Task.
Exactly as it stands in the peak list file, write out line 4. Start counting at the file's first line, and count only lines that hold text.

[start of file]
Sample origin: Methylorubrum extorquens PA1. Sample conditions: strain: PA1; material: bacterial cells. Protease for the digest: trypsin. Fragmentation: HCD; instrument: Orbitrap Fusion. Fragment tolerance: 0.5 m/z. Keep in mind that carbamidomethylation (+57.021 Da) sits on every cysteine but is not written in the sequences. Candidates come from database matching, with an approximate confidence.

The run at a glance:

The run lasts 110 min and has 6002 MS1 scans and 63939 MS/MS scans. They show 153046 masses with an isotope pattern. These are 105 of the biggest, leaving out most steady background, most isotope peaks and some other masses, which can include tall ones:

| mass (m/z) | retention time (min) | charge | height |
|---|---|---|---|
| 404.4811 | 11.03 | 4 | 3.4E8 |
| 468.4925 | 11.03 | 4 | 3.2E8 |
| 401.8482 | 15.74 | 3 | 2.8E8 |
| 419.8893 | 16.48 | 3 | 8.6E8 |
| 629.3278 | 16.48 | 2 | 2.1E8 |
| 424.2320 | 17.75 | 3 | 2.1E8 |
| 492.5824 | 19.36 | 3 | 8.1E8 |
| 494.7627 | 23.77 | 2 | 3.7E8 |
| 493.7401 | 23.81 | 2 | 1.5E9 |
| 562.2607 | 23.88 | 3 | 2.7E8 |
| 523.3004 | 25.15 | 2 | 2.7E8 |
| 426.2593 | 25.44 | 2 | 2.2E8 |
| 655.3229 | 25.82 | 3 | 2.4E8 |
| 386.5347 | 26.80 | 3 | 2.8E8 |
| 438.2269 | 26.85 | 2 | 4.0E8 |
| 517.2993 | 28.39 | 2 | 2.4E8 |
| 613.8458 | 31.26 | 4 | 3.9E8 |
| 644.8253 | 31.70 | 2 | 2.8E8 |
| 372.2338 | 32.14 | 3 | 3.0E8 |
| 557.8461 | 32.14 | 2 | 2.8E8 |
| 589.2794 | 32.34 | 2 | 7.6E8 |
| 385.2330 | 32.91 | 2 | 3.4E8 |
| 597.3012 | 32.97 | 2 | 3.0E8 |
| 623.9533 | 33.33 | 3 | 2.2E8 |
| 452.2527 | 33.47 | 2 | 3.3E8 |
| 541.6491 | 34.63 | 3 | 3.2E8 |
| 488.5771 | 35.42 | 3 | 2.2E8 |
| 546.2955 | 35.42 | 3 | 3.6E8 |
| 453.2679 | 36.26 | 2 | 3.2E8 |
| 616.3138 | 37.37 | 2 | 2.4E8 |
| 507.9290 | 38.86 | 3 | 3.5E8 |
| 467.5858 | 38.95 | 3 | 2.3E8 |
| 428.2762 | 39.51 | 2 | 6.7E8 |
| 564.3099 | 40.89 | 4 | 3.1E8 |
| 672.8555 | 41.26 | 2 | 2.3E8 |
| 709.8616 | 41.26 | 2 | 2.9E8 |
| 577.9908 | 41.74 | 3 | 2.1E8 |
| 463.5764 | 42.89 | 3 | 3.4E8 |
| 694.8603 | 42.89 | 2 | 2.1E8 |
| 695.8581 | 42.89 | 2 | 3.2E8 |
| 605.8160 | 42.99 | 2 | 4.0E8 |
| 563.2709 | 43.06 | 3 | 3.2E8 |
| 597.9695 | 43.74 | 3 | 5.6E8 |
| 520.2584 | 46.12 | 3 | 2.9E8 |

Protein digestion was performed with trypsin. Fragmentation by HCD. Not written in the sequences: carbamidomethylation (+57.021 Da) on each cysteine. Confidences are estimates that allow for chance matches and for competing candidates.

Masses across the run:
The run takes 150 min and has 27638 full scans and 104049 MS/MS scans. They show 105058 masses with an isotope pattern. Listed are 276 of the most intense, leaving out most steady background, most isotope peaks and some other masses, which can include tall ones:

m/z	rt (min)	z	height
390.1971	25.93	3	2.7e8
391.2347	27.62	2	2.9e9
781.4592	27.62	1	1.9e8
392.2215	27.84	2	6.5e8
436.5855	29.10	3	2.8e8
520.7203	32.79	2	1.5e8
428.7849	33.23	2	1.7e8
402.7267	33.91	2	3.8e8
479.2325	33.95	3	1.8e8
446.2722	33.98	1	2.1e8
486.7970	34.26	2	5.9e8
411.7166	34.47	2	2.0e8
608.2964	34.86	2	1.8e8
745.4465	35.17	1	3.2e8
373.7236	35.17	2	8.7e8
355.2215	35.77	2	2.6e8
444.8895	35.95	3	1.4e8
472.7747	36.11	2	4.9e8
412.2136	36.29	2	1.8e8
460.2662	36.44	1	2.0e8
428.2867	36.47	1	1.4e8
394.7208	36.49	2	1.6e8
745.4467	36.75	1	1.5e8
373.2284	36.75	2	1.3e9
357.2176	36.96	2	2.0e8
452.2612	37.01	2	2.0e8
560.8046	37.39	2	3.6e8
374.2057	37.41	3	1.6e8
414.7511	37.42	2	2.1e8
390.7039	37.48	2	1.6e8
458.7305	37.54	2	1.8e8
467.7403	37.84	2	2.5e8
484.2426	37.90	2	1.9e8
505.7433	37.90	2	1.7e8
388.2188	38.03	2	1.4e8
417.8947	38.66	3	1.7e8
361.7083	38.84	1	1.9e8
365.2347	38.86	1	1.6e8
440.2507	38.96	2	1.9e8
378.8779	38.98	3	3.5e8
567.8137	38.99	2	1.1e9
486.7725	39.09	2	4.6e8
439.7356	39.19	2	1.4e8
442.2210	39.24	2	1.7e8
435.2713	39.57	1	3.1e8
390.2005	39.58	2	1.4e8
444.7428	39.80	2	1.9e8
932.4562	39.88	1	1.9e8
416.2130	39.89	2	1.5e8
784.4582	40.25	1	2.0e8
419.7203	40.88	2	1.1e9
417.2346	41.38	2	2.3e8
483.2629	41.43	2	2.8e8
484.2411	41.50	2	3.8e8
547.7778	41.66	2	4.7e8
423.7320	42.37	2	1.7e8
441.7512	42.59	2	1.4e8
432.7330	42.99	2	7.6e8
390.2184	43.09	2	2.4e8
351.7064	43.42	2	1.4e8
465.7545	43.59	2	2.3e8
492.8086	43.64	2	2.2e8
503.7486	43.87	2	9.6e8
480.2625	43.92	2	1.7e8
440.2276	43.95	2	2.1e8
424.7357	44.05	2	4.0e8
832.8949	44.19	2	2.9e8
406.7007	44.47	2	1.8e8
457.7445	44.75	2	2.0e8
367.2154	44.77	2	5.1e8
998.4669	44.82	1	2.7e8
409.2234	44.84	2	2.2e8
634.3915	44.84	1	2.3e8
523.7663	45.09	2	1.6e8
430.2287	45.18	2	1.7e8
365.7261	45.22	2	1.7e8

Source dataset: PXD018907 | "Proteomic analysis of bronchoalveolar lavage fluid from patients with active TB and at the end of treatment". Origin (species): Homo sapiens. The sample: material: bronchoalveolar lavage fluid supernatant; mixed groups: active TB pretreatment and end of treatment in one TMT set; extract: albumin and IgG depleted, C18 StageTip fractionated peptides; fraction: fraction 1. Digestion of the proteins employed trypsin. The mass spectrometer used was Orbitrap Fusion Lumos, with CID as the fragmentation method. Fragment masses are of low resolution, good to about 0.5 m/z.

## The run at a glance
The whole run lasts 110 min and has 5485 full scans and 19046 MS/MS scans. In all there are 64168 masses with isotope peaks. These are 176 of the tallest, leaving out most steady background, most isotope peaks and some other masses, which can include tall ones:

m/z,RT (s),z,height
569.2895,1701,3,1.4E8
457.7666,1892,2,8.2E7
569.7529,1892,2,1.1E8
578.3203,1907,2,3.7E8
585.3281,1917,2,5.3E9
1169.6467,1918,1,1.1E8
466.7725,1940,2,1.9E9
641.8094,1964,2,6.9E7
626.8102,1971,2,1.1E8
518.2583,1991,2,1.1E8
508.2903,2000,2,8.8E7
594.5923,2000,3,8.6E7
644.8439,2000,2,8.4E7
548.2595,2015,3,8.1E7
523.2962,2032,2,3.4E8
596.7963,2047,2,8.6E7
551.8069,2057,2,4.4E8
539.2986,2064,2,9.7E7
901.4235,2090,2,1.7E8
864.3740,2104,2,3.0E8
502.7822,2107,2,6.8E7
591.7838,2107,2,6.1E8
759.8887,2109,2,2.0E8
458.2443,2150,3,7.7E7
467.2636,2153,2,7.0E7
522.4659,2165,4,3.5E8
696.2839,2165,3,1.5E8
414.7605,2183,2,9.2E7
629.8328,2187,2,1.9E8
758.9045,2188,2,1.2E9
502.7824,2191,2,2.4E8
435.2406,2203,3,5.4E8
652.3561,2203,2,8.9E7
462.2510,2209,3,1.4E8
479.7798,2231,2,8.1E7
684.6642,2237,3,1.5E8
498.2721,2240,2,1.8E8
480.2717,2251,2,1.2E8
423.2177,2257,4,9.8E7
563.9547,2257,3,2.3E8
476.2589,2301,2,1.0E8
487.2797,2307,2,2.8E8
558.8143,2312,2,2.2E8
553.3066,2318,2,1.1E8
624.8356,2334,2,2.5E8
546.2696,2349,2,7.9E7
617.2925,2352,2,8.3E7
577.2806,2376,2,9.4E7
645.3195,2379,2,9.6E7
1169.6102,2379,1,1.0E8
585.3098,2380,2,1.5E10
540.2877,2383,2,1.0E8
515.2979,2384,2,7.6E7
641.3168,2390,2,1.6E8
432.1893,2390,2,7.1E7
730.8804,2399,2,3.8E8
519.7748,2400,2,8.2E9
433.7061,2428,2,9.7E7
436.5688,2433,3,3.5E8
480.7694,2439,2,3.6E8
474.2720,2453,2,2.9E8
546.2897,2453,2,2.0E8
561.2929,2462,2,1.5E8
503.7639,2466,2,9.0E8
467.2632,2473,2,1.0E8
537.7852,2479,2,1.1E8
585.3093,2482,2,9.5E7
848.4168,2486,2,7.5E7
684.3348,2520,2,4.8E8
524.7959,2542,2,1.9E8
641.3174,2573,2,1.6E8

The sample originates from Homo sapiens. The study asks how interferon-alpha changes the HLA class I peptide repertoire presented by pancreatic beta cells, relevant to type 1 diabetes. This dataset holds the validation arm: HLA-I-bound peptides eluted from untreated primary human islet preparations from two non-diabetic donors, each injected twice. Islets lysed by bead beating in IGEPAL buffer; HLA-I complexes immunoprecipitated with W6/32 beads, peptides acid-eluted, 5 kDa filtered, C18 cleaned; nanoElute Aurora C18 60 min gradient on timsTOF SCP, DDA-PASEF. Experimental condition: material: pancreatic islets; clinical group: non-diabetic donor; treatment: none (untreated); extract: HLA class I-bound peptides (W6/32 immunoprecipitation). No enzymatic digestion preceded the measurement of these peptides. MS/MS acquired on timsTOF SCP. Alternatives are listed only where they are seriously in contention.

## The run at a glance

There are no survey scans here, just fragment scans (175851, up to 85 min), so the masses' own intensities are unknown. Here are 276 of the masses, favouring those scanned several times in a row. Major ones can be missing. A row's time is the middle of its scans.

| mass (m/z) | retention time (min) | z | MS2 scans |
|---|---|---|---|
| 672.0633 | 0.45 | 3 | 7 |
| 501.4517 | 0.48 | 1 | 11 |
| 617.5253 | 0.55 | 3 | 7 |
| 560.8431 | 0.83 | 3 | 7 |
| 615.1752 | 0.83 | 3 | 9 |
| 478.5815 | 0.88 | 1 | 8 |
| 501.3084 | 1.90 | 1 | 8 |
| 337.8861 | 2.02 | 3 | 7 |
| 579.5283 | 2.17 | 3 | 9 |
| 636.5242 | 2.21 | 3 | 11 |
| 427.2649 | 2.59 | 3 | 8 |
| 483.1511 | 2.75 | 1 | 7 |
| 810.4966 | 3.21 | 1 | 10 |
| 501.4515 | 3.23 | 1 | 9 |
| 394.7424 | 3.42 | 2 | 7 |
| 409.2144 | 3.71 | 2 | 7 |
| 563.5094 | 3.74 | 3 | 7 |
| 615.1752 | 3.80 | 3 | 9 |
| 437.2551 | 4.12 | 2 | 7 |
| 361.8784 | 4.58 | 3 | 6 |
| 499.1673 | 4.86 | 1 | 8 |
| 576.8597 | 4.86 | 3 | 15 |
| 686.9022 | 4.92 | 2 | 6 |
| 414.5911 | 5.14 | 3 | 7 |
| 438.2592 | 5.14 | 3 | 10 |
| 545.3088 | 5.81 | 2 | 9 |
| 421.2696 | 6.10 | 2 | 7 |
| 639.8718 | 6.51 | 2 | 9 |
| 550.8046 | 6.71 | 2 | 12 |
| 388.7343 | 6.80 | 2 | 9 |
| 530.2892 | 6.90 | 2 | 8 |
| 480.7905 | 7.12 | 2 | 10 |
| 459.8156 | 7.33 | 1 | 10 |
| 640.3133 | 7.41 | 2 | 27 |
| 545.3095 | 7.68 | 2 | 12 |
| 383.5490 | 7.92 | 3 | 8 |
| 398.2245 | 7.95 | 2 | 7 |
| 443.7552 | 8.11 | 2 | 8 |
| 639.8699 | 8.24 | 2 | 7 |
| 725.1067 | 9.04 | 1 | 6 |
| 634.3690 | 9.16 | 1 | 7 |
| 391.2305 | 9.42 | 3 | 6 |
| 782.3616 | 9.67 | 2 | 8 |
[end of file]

| mass (m/z) | retention time (min) | charge | height |